Select Topic:
Browse by Series:

The Future Role of PARP Inhibition in Ovarian Cancer

Insights From: Oliver Dorigo, MD, PhD, Stanford University Medical Center; Whitney Graybill, MD, MS, Medical University of South Carolina; Matthew Powell, MD, Washington University School of Medicine
Published: Thursday, Feb 08, 2018



Transcript: 

Oliver Dorigo, MD, PhD: I’m personally very excited about having this extremely valuable treatment strategy of PARP inhibition available for our patients, not only at my institution but hopefully very soon worldwide. I think we have seen some very exciting data from a number of different clinical trials in the United States and in Europe. The FDA has embraced PARP inhibition in, I think, an unprecedented way, granting approval for these PARP inhibitors much faster than we have seen before. Going back in time, ovarian cancer treatment hasn’t really changed very much over the past 20 years. We had the addition of taxanes in the 1990s, and we included drugs like doxorubicin and topotecan at some point, but there hasn’t really been a meaningful drug approval for ovarian cancer until we had bevacizumab and now PARP inhibitors. So, in that sense, I think we will see more exciting data out of PARP inhibition. We need to understand much more about the molecular predictors to response. We need to identify those patients who truly benefit from PARP inhibition.

I personally think that we will soon move those PARP inhibitors into frontline treatment. We are awaiting trial results from the PRIMA trial. We have other PARP inhibitors in development, such as veliparib, that we didn’t mention today. It is a PARP inhibitor. It’s been investigated as maintenance therapy. It’s now being investigated in first-line treatment. Patients who have newly diagnosed ovarian cancer are being randomized to carboplatin/Taxol (paclitaxel) plus or minus veliparib, which will be continued as a maintenance drug. Those are exciting approaches that might possibly decrease the risk of recurrence in patients. If we can achieve this with PARP inhibition, we are likely going to see, over time, an increase in overall survival. That’s really what we need for our patients.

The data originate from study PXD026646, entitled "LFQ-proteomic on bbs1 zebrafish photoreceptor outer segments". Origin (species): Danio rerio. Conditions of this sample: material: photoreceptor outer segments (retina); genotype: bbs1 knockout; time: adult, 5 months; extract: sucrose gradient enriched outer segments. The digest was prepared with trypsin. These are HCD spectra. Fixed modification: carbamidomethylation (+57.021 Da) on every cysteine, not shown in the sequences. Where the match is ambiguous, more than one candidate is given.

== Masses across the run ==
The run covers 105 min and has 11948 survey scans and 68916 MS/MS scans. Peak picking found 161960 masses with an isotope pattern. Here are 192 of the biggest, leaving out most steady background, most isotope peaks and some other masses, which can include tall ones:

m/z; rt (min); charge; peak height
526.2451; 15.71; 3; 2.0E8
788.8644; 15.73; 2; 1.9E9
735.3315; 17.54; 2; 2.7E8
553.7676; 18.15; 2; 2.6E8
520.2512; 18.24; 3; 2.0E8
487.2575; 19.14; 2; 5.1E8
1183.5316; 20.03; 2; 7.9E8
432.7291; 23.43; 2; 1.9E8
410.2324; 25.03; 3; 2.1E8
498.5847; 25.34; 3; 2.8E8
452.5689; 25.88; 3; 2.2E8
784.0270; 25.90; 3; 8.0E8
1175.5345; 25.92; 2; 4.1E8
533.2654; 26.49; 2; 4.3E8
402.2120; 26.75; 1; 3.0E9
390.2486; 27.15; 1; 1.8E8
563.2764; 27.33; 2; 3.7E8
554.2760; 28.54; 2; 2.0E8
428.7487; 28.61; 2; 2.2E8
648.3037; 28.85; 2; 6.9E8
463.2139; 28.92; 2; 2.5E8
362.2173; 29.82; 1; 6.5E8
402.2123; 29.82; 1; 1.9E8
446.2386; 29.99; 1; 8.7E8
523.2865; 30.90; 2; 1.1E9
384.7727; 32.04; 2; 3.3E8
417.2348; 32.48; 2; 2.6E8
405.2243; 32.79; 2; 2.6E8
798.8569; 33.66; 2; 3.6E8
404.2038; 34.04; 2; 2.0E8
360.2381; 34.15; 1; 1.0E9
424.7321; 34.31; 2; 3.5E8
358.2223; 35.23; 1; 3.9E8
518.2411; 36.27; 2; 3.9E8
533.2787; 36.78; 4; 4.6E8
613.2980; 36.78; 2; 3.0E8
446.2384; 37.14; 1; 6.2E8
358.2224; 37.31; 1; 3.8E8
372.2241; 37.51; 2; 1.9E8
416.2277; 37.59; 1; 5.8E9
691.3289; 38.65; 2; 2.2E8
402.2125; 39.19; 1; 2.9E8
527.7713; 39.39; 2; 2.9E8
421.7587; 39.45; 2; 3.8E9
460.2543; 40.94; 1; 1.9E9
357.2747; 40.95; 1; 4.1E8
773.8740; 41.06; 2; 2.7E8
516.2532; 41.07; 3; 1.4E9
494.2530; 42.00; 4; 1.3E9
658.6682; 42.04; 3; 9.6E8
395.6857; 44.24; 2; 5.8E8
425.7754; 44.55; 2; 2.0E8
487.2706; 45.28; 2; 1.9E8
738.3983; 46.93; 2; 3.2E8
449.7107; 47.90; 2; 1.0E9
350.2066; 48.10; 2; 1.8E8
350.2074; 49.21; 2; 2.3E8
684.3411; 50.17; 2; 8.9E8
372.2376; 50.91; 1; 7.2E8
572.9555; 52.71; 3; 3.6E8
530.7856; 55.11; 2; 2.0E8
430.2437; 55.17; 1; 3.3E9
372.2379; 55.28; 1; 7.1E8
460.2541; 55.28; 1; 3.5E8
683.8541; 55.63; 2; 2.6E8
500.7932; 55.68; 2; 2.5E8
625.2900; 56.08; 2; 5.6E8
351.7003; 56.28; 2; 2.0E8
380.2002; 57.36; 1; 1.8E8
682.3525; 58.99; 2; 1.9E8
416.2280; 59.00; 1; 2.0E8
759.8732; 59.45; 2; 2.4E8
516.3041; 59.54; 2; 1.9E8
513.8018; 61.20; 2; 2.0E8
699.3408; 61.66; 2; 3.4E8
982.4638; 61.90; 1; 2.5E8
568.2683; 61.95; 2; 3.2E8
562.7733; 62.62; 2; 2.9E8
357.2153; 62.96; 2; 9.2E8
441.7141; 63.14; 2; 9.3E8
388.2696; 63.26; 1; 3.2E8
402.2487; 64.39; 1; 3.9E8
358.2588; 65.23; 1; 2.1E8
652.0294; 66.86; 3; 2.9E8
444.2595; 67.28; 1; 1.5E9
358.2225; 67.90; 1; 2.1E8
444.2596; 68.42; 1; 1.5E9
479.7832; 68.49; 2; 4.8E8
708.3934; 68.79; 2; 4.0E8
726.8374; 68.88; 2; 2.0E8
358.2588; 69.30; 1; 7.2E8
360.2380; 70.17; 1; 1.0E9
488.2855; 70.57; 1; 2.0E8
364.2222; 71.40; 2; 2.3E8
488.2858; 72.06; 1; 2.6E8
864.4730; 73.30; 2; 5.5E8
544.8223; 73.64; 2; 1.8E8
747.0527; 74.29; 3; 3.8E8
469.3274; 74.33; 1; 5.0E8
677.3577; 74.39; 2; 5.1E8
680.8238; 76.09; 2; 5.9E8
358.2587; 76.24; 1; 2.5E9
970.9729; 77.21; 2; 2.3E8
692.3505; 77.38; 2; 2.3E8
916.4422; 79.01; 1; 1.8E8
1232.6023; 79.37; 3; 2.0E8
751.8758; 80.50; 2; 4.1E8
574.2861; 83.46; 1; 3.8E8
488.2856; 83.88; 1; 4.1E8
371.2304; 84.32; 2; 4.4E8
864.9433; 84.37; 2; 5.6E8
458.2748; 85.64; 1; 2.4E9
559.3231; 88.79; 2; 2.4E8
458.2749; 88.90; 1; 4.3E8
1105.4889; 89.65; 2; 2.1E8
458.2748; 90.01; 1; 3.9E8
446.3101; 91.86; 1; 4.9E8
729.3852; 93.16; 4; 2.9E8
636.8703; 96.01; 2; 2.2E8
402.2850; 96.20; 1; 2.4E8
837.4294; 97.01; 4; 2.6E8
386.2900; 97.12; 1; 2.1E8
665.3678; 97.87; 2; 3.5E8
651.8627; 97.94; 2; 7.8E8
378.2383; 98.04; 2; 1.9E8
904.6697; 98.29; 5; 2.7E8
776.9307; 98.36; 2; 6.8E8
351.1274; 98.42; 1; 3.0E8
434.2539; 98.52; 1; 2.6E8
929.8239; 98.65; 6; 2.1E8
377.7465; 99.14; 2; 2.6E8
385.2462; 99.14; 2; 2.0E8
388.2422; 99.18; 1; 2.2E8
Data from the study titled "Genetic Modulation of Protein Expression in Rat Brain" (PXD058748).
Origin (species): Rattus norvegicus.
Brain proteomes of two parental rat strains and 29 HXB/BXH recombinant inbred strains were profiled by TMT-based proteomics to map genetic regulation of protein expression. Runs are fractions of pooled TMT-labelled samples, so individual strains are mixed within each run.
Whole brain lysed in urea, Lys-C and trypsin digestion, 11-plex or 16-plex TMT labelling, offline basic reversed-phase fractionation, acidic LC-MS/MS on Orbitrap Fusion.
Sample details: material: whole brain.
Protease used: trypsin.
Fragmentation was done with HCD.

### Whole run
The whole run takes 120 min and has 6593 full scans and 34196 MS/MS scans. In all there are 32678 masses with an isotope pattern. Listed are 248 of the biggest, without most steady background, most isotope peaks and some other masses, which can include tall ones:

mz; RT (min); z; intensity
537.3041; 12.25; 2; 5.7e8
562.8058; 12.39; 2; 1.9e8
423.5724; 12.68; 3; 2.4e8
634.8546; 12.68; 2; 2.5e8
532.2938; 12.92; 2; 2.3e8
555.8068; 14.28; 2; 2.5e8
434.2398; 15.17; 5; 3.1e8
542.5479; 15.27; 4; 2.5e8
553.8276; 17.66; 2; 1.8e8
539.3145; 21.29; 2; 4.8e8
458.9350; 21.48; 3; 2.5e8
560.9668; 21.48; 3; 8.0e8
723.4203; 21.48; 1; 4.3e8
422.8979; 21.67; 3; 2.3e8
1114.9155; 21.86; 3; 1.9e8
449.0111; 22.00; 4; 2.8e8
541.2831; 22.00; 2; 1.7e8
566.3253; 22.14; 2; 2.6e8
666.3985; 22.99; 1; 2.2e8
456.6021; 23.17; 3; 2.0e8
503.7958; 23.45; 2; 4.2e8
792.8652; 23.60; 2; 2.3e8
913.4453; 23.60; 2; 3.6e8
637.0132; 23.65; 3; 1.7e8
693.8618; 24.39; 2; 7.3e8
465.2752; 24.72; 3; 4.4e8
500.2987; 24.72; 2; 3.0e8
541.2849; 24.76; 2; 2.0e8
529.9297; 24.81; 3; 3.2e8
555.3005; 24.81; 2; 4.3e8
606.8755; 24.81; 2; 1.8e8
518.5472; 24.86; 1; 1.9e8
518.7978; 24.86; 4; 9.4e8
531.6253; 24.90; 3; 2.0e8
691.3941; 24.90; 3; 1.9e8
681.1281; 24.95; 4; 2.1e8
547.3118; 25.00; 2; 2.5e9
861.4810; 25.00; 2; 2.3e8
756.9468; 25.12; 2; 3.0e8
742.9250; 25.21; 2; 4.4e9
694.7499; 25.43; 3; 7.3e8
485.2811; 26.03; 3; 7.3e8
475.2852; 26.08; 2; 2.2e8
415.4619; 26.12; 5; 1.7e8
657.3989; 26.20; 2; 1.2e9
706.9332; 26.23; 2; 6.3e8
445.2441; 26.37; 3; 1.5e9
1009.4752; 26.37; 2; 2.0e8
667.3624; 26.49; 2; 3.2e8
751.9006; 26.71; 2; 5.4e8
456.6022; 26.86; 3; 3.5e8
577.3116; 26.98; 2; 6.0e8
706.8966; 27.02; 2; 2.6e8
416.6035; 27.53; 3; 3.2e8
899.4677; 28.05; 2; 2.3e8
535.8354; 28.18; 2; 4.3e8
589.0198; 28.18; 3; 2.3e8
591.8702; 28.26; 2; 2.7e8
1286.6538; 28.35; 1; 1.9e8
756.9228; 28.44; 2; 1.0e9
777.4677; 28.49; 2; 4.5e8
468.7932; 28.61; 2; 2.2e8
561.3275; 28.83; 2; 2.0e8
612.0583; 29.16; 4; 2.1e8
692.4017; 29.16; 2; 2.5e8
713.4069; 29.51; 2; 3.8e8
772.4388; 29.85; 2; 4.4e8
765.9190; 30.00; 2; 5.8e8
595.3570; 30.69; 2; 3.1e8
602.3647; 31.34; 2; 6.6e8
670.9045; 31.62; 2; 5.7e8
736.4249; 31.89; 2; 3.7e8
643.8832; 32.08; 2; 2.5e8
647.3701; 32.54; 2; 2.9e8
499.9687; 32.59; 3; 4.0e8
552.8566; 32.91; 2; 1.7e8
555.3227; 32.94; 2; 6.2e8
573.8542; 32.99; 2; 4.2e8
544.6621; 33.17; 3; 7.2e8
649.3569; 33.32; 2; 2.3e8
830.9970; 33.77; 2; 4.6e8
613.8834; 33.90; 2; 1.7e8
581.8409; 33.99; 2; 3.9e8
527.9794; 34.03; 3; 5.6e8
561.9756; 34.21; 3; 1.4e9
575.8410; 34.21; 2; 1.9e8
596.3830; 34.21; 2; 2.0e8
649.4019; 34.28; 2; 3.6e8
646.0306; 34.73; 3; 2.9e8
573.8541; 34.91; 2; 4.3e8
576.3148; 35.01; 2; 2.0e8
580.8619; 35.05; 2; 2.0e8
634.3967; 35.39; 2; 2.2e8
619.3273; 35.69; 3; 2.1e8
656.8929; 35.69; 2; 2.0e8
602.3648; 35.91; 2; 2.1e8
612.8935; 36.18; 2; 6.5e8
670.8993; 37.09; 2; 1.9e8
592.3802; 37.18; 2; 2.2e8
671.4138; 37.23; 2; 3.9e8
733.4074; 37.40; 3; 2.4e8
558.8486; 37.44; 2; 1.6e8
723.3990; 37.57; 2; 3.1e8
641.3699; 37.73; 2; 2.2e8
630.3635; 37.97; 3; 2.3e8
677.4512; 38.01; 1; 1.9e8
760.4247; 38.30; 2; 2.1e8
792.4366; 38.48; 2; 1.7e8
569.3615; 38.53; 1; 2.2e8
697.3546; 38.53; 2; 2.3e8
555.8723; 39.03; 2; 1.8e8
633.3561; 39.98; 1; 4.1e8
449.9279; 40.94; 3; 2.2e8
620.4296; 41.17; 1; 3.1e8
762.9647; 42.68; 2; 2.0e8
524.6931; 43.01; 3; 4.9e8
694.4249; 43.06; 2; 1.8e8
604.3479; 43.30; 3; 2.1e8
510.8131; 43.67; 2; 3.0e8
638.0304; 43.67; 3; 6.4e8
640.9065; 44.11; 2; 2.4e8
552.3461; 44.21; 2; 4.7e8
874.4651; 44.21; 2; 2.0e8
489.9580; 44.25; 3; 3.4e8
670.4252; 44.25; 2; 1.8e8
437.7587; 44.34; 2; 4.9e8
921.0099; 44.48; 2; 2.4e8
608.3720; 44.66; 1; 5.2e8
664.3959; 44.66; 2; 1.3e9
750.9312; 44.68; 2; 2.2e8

Matthew Powell, MD: This is a very exciting time for managing our patients with ovarian cancer. We finally have some new options, and these have been quite exciting and a long time coming. In fact, we almost lost the development of PARP inhibitors early on, and I’m very glad that the science persevered and has led to now 3 drugs able to be used for our patients with ovarian cancer. It’s really exciting. They have good single-agent activity and good tolerability, and hopefully we can start to think about how best to, and when to, treat these patients.

A lot of what we talked about is opinion based at this point. We hope to put more science behind that as we move forward, really understanding who is the best patient to do PARP inhibition with, even for first-line therapy. Those trials will be coming out in the near future, helping us to really understand whether our germline BRCA patients would benefit from PARP inhibitors at the onset and whether that may hopefully lead to more people actually cured of this disease. The combinations that we mentioned with immunotherapy and antivascular therapy appear to be very promising and hopefully will provide minimal toxicity for our patients with these diseases and give the best quality of life for as long as it can be upheld.